An illustrated field guide to the technology that keeps our cities and towns working.
The Spotter's Guide to Urban Engineering is a useful identification tool to the mysteries of how our cities are built and work.
Each spread identifies an example of urban engineering and describes what it is, how it works and why it is there. Annotated diagrams explain the technology, and location maps indicate noteworthy real-world examples. Most importantly for spotters, the book gives advice on how to identify these features and tips on where to spot them.
The book covers the main areas of engineering infrastructure. Concise descriptions begin with a brief introduction, a timeline tracing that area's development and a synopsis of facts and figures. More than 300 illustrations and a durable flexibound format allow for easy reference in the field.
The book covers:
- Managing raw materials, including mining, agriculture, waterworks and manufacturing
- Making power, including electricity grids, oil and gas extraction and distribution, and renewable energy
- Transport, including highways, railways, bridges, tunnels, canals and aviation
- Communications, including telephone, radio, television, satellites and digital technology
- Waste, including sewers, industrial and residential waste management, recycling.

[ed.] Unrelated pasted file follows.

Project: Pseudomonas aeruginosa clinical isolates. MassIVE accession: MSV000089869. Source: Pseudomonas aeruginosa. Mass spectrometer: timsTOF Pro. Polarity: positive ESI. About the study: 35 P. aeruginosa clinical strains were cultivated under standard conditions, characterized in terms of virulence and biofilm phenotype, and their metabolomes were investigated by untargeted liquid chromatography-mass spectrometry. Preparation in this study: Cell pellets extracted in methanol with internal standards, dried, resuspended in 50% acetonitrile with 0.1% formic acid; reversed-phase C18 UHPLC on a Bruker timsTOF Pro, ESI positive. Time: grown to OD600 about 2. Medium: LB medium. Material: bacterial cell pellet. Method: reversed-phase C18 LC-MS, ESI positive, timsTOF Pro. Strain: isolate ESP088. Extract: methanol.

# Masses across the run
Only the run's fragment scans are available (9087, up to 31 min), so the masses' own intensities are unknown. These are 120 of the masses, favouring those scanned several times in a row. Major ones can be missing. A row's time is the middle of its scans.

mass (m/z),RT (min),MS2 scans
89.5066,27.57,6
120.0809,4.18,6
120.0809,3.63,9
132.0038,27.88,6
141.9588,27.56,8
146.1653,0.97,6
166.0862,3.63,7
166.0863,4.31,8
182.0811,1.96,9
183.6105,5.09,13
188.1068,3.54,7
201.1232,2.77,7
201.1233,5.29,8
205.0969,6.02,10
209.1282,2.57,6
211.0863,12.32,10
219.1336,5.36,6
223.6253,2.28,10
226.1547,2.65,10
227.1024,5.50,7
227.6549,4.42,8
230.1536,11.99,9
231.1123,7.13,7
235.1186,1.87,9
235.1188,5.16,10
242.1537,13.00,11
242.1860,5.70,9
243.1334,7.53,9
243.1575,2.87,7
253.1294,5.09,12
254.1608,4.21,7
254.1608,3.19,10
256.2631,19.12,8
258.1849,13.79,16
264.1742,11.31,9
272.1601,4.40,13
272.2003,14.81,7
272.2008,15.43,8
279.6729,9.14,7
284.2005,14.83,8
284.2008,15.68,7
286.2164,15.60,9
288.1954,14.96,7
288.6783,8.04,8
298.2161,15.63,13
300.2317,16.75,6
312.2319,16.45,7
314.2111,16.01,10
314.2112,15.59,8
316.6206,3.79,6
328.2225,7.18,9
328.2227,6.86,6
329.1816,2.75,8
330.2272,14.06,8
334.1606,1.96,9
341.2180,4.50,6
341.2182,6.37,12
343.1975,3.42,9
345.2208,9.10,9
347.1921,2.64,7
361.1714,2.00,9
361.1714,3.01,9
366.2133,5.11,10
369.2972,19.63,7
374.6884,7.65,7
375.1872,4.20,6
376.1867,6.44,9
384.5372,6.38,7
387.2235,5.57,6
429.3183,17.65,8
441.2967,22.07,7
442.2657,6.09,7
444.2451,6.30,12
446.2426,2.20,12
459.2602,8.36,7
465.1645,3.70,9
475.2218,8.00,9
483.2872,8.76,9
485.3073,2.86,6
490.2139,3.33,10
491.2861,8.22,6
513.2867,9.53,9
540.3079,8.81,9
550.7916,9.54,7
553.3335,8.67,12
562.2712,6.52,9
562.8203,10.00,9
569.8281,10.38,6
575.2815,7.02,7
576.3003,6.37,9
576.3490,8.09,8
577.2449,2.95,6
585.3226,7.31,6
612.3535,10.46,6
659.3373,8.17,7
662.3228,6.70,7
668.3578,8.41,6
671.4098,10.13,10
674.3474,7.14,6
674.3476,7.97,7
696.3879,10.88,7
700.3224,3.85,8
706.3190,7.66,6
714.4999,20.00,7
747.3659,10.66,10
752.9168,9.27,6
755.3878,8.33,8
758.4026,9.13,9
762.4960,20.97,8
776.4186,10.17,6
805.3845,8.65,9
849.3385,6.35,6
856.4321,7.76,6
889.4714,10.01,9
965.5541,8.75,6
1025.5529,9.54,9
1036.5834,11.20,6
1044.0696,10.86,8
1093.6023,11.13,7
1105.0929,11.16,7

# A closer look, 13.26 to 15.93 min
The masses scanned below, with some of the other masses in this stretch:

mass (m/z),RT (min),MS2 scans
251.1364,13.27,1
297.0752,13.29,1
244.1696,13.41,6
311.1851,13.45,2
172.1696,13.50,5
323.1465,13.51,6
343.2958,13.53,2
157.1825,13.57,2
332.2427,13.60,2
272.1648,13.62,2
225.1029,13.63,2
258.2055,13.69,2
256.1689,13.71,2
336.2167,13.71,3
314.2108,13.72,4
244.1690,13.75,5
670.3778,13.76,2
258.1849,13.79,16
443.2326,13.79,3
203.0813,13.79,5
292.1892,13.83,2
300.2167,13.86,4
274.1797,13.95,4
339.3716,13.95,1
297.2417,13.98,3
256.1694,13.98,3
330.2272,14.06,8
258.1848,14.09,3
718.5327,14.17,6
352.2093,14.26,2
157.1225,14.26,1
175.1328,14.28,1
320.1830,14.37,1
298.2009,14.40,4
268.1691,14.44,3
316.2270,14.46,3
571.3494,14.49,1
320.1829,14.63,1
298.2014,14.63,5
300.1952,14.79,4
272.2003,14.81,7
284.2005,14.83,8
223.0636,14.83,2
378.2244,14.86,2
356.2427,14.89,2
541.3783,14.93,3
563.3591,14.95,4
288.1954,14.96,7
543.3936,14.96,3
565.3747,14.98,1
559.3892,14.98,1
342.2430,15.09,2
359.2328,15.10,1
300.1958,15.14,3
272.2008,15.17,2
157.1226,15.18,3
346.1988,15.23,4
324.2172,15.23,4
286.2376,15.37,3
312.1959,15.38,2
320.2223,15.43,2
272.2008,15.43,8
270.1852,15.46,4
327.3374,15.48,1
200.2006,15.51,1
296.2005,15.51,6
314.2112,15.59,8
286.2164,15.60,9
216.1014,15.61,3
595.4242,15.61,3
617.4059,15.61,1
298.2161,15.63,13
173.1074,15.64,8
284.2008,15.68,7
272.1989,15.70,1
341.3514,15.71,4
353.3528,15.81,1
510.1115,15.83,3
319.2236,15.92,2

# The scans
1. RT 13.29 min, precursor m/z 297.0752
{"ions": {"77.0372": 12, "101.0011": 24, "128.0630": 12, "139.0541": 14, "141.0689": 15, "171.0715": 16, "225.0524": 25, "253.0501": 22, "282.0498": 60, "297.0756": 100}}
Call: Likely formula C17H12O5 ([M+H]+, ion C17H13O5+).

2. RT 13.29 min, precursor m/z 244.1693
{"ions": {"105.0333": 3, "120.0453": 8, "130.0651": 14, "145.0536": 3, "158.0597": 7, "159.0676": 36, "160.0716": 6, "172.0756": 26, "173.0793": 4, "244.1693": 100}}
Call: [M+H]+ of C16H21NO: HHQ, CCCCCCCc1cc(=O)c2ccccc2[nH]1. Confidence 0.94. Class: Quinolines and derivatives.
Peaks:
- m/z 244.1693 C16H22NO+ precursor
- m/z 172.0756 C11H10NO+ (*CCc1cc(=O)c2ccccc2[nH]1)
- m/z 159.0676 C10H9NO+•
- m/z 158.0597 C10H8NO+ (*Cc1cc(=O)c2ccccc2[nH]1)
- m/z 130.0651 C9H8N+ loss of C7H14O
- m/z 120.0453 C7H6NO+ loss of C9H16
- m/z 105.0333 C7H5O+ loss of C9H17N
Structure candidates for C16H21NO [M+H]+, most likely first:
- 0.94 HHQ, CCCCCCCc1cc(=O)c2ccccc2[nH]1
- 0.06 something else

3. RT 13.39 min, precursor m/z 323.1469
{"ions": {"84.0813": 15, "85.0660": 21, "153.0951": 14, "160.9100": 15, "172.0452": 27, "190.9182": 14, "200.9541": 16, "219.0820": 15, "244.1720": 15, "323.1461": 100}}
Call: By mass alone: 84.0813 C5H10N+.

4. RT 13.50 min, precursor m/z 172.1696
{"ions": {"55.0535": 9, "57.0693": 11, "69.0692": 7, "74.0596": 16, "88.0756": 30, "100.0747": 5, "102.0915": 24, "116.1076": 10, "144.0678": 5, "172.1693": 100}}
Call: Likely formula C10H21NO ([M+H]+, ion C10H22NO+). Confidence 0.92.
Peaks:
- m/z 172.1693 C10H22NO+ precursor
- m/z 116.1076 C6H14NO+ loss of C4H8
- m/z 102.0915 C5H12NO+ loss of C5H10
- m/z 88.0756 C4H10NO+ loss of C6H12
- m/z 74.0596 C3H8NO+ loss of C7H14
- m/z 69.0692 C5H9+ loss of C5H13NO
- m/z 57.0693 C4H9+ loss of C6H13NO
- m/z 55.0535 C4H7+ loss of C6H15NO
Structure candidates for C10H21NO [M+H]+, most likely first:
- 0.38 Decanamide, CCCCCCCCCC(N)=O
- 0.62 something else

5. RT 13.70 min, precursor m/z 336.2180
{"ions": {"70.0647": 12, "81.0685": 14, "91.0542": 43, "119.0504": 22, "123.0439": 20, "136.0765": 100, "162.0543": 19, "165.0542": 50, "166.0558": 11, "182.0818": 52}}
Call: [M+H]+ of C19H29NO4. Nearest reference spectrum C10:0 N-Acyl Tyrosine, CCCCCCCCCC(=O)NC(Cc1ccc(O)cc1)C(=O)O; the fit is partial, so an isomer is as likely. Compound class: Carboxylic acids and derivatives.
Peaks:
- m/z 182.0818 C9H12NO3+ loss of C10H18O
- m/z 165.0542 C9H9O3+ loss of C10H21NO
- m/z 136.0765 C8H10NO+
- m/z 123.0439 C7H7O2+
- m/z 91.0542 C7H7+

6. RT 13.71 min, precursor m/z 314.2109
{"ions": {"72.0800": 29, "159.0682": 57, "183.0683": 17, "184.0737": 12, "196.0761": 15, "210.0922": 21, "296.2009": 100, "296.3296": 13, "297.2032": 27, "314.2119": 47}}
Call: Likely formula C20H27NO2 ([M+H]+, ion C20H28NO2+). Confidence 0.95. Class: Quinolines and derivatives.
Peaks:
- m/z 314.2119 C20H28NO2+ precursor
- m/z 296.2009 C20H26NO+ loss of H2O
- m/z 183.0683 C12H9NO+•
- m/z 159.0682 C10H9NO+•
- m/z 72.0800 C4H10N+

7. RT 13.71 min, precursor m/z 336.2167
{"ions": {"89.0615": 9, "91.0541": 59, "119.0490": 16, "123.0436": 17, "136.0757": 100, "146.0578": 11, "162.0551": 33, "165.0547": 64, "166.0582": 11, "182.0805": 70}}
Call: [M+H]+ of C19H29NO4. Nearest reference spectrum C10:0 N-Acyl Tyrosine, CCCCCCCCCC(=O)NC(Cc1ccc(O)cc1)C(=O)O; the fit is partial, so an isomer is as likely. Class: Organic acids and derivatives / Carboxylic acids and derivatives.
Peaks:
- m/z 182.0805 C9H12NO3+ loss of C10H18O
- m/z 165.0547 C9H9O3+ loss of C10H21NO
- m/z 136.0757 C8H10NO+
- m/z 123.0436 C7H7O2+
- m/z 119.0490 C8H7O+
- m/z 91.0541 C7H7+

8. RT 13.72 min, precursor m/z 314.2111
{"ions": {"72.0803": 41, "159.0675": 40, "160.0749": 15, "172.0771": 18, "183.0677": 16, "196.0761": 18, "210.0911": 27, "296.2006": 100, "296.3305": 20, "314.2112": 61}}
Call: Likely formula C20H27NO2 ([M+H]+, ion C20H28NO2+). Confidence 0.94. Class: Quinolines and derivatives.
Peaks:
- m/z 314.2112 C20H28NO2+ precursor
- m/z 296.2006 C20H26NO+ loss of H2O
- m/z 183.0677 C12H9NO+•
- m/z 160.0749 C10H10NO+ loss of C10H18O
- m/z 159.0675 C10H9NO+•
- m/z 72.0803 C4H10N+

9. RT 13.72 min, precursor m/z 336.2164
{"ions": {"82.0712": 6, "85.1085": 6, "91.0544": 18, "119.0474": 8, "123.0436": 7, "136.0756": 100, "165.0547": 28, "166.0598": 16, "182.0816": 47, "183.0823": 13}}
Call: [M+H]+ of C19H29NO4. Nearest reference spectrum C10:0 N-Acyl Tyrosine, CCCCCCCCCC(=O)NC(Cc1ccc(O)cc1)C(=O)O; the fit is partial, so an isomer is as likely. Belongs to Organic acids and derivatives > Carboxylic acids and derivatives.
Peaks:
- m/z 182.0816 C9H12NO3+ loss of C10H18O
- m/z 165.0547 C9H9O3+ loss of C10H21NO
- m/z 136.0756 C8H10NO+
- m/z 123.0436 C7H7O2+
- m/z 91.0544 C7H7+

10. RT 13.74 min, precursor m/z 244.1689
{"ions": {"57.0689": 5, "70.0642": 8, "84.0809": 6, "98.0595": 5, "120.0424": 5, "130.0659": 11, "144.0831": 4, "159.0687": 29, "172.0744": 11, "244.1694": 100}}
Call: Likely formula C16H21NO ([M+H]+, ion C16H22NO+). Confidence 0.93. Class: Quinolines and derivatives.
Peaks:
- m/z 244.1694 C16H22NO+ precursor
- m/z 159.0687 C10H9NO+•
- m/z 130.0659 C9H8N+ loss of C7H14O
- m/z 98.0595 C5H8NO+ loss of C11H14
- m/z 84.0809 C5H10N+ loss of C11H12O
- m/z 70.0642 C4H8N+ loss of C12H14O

The Spotter's Guide to Urban Engineering provides lay readers with a fascinating introduction to the technology that underpins modern life. Those contemplating a career in civil engineering will find the book of particular interest.
Petroski reveals the science and engineering--not to mention the politics, egotism, and sheer magic--behind America's great bridges, particularly those constructed during the great bridge-building era starting in the 1870s and continuing through the 1930s. It is the story of the men and women who built the St. Louis, the George Washington, and the Golden Gate bridges, drawing not only on their mastery of numbers but on their gifts for persuasion and self-promotion. It is an account of triumphs and ignominious disasters (including the Tacoma Narrows Bridge, which literally twisted itself apart in a high wind). And throughout this grandly engaging book, Petroski lets us see how bridges became the "symbols and souls" of our civilization, as well as testaments to their builders' vision, ingenuity, and perseverance.
"Seamlessly linked...With astonishing scope and generosity of view, Mr. Petroski places the tradition of American bridge-building in perspective."--New York Times Book Review